They are renowned for breaking into new markets, but are the Big Four on the verge of becoming the top competitor of private practice law firms?
The Big Four are becoming a major competitor of private practice law firms. Surveys show that 69% of law firms believe consulting firms: PwC, KPMG, Deloitte and EY could potentially dominate their market share. Currently, the annual revenue from legal services in these firms exceeds £20 billion.
The Big Four consistently demonstrate that they are able to infiltrate new markets and prevail in their business areas by leveraging their current practice areas which include tax, finance and M&A. This technique means they are not building full service law firms from scratch, but they are “concentrating on areas of law that complement their existing services”. Their success is down to their brand strength, client base and ability to offer an array of services - this is what makes them so competitive, giving them the ability to dominate legal market shares.
ALM conducted a survey investigating which alternative legal service providers were considered competitors of private practice law firms. The results showed 69% of leading law firms felt that accounting companies were their biggest competitors, followed by the growth of in-house law departments at 44% and legal process outsourcing companies coming in at 28%. Clear strategies must be developed to ensure the BigLaw reclaim their market share.
The top law firms argue that the Big Four could never replace the bespoke legal services they provide. This argument does carry weight as it is unlikely that any of the Big Four firms would prevail in areas such as litigation, however law firms must recognise that their business models are being challenged as evidence shows they are losing out on corporate work to PwC, EY, KPMG and Deloitte. As a collective, these firms employ over 8,500 lawyers globally. PwC has the largest legal footprint by employing over 2,500 lawyers and can be considered to be competing directly with law firms such as Dentons and Linklaters.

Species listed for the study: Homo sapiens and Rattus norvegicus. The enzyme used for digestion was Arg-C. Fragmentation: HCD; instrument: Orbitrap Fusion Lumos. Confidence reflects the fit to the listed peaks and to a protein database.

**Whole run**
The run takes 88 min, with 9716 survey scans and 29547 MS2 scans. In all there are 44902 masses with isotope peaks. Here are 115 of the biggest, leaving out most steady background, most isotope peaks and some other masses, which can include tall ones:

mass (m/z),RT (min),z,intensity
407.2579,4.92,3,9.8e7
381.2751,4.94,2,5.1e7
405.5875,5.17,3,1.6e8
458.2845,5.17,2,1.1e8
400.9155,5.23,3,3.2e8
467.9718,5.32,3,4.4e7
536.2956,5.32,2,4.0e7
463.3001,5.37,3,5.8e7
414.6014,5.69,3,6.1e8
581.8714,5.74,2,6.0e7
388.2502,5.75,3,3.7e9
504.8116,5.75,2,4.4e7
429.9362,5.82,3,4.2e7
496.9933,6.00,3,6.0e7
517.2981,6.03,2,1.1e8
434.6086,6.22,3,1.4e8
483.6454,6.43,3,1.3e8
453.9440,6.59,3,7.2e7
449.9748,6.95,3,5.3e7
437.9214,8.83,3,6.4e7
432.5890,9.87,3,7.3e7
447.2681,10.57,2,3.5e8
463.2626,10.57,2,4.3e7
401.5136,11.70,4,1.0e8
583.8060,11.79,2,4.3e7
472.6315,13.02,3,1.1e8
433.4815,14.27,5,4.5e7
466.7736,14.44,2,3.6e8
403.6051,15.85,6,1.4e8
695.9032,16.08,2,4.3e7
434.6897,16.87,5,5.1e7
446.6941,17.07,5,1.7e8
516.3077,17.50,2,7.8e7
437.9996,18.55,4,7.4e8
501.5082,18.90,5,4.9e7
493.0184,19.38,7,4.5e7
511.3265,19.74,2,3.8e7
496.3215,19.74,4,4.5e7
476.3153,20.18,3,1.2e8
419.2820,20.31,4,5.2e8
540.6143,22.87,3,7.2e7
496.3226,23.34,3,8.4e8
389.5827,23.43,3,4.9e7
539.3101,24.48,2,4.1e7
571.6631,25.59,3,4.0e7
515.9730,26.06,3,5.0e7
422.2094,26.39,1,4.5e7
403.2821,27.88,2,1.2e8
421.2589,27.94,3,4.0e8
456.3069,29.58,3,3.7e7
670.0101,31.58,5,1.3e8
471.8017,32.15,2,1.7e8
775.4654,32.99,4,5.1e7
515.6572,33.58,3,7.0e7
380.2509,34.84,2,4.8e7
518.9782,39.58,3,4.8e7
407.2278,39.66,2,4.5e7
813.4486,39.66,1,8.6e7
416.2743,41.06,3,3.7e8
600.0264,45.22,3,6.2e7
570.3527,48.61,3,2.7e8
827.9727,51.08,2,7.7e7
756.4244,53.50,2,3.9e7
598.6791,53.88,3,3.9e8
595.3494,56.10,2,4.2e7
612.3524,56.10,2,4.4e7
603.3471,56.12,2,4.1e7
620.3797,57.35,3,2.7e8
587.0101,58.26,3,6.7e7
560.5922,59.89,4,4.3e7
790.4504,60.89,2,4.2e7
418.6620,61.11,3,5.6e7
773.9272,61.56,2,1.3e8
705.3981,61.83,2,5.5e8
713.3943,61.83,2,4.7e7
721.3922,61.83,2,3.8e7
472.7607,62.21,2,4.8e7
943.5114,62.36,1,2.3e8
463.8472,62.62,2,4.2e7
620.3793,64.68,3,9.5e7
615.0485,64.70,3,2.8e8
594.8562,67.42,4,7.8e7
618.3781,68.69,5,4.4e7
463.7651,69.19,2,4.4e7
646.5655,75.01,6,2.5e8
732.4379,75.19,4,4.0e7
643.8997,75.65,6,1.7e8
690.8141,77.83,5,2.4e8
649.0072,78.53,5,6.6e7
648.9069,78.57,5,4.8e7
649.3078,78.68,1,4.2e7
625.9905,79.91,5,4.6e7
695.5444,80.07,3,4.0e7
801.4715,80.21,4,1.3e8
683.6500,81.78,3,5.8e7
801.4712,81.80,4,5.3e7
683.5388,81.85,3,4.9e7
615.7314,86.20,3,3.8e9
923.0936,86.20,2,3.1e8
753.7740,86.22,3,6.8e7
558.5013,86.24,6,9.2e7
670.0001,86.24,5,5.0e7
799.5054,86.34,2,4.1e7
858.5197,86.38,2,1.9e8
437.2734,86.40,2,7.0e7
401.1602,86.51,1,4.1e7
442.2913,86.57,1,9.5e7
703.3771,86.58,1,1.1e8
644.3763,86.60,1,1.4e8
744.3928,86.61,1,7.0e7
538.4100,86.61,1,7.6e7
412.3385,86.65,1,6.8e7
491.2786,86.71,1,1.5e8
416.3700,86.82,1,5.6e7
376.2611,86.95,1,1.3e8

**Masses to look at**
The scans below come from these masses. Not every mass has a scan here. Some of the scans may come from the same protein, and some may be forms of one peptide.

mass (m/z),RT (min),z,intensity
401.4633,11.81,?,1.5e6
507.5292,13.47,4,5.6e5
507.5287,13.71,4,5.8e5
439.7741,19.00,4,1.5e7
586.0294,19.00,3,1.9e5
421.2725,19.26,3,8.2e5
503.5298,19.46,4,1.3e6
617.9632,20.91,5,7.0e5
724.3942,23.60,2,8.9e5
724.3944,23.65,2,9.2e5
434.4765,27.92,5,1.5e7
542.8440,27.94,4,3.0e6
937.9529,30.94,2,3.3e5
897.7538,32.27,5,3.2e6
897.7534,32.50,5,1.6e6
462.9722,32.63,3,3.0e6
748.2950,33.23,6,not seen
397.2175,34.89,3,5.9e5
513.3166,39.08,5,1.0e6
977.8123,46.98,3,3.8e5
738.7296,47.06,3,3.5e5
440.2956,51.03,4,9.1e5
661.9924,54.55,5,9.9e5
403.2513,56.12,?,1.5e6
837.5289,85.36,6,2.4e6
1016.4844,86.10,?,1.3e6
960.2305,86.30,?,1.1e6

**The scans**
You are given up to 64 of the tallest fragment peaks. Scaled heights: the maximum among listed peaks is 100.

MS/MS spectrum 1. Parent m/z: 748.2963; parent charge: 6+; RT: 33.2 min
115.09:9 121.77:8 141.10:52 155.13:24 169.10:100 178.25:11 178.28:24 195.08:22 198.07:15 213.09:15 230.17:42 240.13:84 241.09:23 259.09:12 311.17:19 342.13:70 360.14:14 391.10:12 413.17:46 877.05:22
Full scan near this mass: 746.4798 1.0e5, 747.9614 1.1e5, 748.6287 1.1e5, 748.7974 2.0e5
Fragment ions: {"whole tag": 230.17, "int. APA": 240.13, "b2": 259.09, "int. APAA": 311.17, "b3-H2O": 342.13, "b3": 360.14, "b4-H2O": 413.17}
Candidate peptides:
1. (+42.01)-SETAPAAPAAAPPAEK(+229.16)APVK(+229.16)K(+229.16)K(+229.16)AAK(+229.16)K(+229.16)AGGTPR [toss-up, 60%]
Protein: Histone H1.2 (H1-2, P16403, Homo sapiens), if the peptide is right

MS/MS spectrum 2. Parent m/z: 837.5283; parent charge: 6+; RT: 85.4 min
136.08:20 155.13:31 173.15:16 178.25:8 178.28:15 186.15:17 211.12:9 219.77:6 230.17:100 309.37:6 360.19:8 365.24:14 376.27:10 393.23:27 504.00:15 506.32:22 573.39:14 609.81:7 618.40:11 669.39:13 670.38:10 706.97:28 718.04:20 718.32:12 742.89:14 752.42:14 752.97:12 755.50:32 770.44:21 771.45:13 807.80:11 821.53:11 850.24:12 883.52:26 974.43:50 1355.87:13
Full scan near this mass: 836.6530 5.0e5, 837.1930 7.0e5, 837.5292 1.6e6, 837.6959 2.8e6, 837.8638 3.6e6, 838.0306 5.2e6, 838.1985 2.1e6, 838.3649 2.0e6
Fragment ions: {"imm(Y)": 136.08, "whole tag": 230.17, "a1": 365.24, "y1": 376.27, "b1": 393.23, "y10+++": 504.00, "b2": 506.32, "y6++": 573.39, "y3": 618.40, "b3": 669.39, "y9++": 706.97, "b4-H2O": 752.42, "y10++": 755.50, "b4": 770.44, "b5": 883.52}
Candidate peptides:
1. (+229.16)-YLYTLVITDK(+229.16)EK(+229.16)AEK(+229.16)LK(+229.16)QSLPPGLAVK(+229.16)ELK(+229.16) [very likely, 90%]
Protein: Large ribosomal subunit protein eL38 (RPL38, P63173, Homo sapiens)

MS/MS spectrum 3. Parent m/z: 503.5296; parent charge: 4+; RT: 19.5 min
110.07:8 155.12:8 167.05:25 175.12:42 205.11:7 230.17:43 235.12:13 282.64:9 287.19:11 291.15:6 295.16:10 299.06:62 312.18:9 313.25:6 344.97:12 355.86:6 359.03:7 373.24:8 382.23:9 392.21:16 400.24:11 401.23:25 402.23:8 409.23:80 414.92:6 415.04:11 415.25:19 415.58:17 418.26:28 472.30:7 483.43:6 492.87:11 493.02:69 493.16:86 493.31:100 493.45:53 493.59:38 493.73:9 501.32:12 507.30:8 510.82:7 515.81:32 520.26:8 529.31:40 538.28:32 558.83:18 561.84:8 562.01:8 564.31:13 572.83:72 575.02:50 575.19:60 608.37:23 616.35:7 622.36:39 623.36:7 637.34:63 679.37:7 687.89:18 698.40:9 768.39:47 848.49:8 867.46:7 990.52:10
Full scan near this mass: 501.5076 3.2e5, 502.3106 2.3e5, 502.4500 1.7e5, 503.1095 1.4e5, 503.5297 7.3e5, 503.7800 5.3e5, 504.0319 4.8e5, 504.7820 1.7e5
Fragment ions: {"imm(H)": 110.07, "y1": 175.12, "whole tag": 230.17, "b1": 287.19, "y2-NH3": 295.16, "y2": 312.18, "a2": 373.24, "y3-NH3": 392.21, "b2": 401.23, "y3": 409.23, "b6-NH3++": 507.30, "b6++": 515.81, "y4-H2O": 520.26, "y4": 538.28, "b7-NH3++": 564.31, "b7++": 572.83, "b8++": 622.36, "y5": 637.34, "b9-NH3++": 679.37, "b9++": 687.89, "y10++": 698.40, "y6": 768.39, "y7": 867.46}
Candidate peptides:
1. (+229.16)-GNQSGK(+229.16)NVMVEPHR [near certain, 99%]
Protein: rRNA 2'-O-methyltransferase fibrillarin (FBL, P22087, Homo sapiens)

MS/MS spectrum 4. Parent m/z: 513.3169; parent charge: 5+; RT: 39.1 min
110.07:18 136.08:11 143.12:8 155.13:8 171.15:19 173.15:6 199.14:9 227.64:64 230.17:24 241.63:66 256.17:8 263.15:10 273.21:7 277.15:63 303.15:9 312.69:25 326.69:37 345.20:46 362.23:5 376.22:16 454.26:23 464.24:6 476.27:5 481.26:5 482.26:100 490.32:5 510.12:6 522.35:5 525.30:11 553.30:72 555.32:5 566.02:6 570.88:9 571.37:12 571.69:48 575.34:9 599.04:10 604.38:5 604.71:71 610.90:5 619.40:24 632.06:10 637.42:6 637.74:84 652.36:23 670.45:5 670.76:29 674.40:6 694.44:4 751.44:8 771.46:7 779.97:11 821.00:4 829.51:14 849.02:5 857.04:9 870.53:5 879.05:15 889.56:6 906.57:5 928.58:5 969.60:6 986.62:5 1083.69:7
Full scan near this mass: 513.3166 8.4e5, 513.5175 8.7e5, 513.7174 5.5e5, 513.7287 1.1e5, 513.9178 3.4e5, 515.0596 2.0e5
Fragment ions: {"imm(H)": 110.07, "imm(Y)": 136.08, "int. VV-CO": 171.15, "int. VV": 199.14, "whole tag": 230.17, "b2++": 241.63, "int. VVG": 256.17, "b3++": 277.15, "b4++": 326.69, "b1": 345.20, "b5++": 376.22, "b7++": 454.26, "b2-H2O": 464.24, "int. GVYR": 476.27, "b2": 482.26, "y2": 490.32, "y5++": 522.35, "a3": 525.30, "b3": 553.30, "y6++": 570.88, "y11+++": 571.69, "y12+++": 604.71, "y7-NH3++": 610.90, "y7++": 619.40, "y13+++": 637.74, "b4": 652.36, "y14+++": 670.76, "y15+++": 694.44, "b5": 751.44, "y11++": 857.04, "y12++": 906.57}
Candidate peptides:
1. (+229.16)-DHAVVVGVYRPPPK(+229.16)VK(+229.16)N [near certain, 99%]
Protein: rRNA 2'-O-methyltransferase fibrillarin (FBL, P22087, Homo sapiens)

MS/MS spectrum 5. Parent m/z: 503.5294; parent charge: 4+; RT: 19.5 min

EY’s legal revenue continues to rise by 10% each year and has done so since 2012. Deloitte plan to secure an alternative business structure licence, enabling them to support in-house legal departments by providing consulting services that help them utilise new technology. Matt Ellis, Managing Partner for tax and legal at Deloitte, states the plan is to “automate repetitive processes and complete routine tasks in a fraction of the time, lawyers will be able to spend more time on specialist areas”.
The Big Four are in a brilliant position to take advantage of the diversified market for legal services. By utilising their investments in innovation and technology, they are able to integrate their services and globally make themselves stand out amongst the BigLaw. The BigLaw also provide bespoke legal services and they have the unique advantage of not only being able to advise on the law, but also legal matters relating many subjects such as finance and economics.
Many methods are being employed by the BigLaw to stave off competitors; ASE Consulting and Bird & Bird have joined forces creating Baseline, a service that provides IT transformational programmes. Specialised Law firms are diversifying their expertise; Wiggin a media law firm is an example of this, by joining forces with Incopro a Technology business, allowing them to offer their clients services protecting trademarks and intellectual property.
Legal services are undergoing a massive transformation, both the Big Four and the BigLaw understand that their business models must change with client demands to ensure both can provide the best service.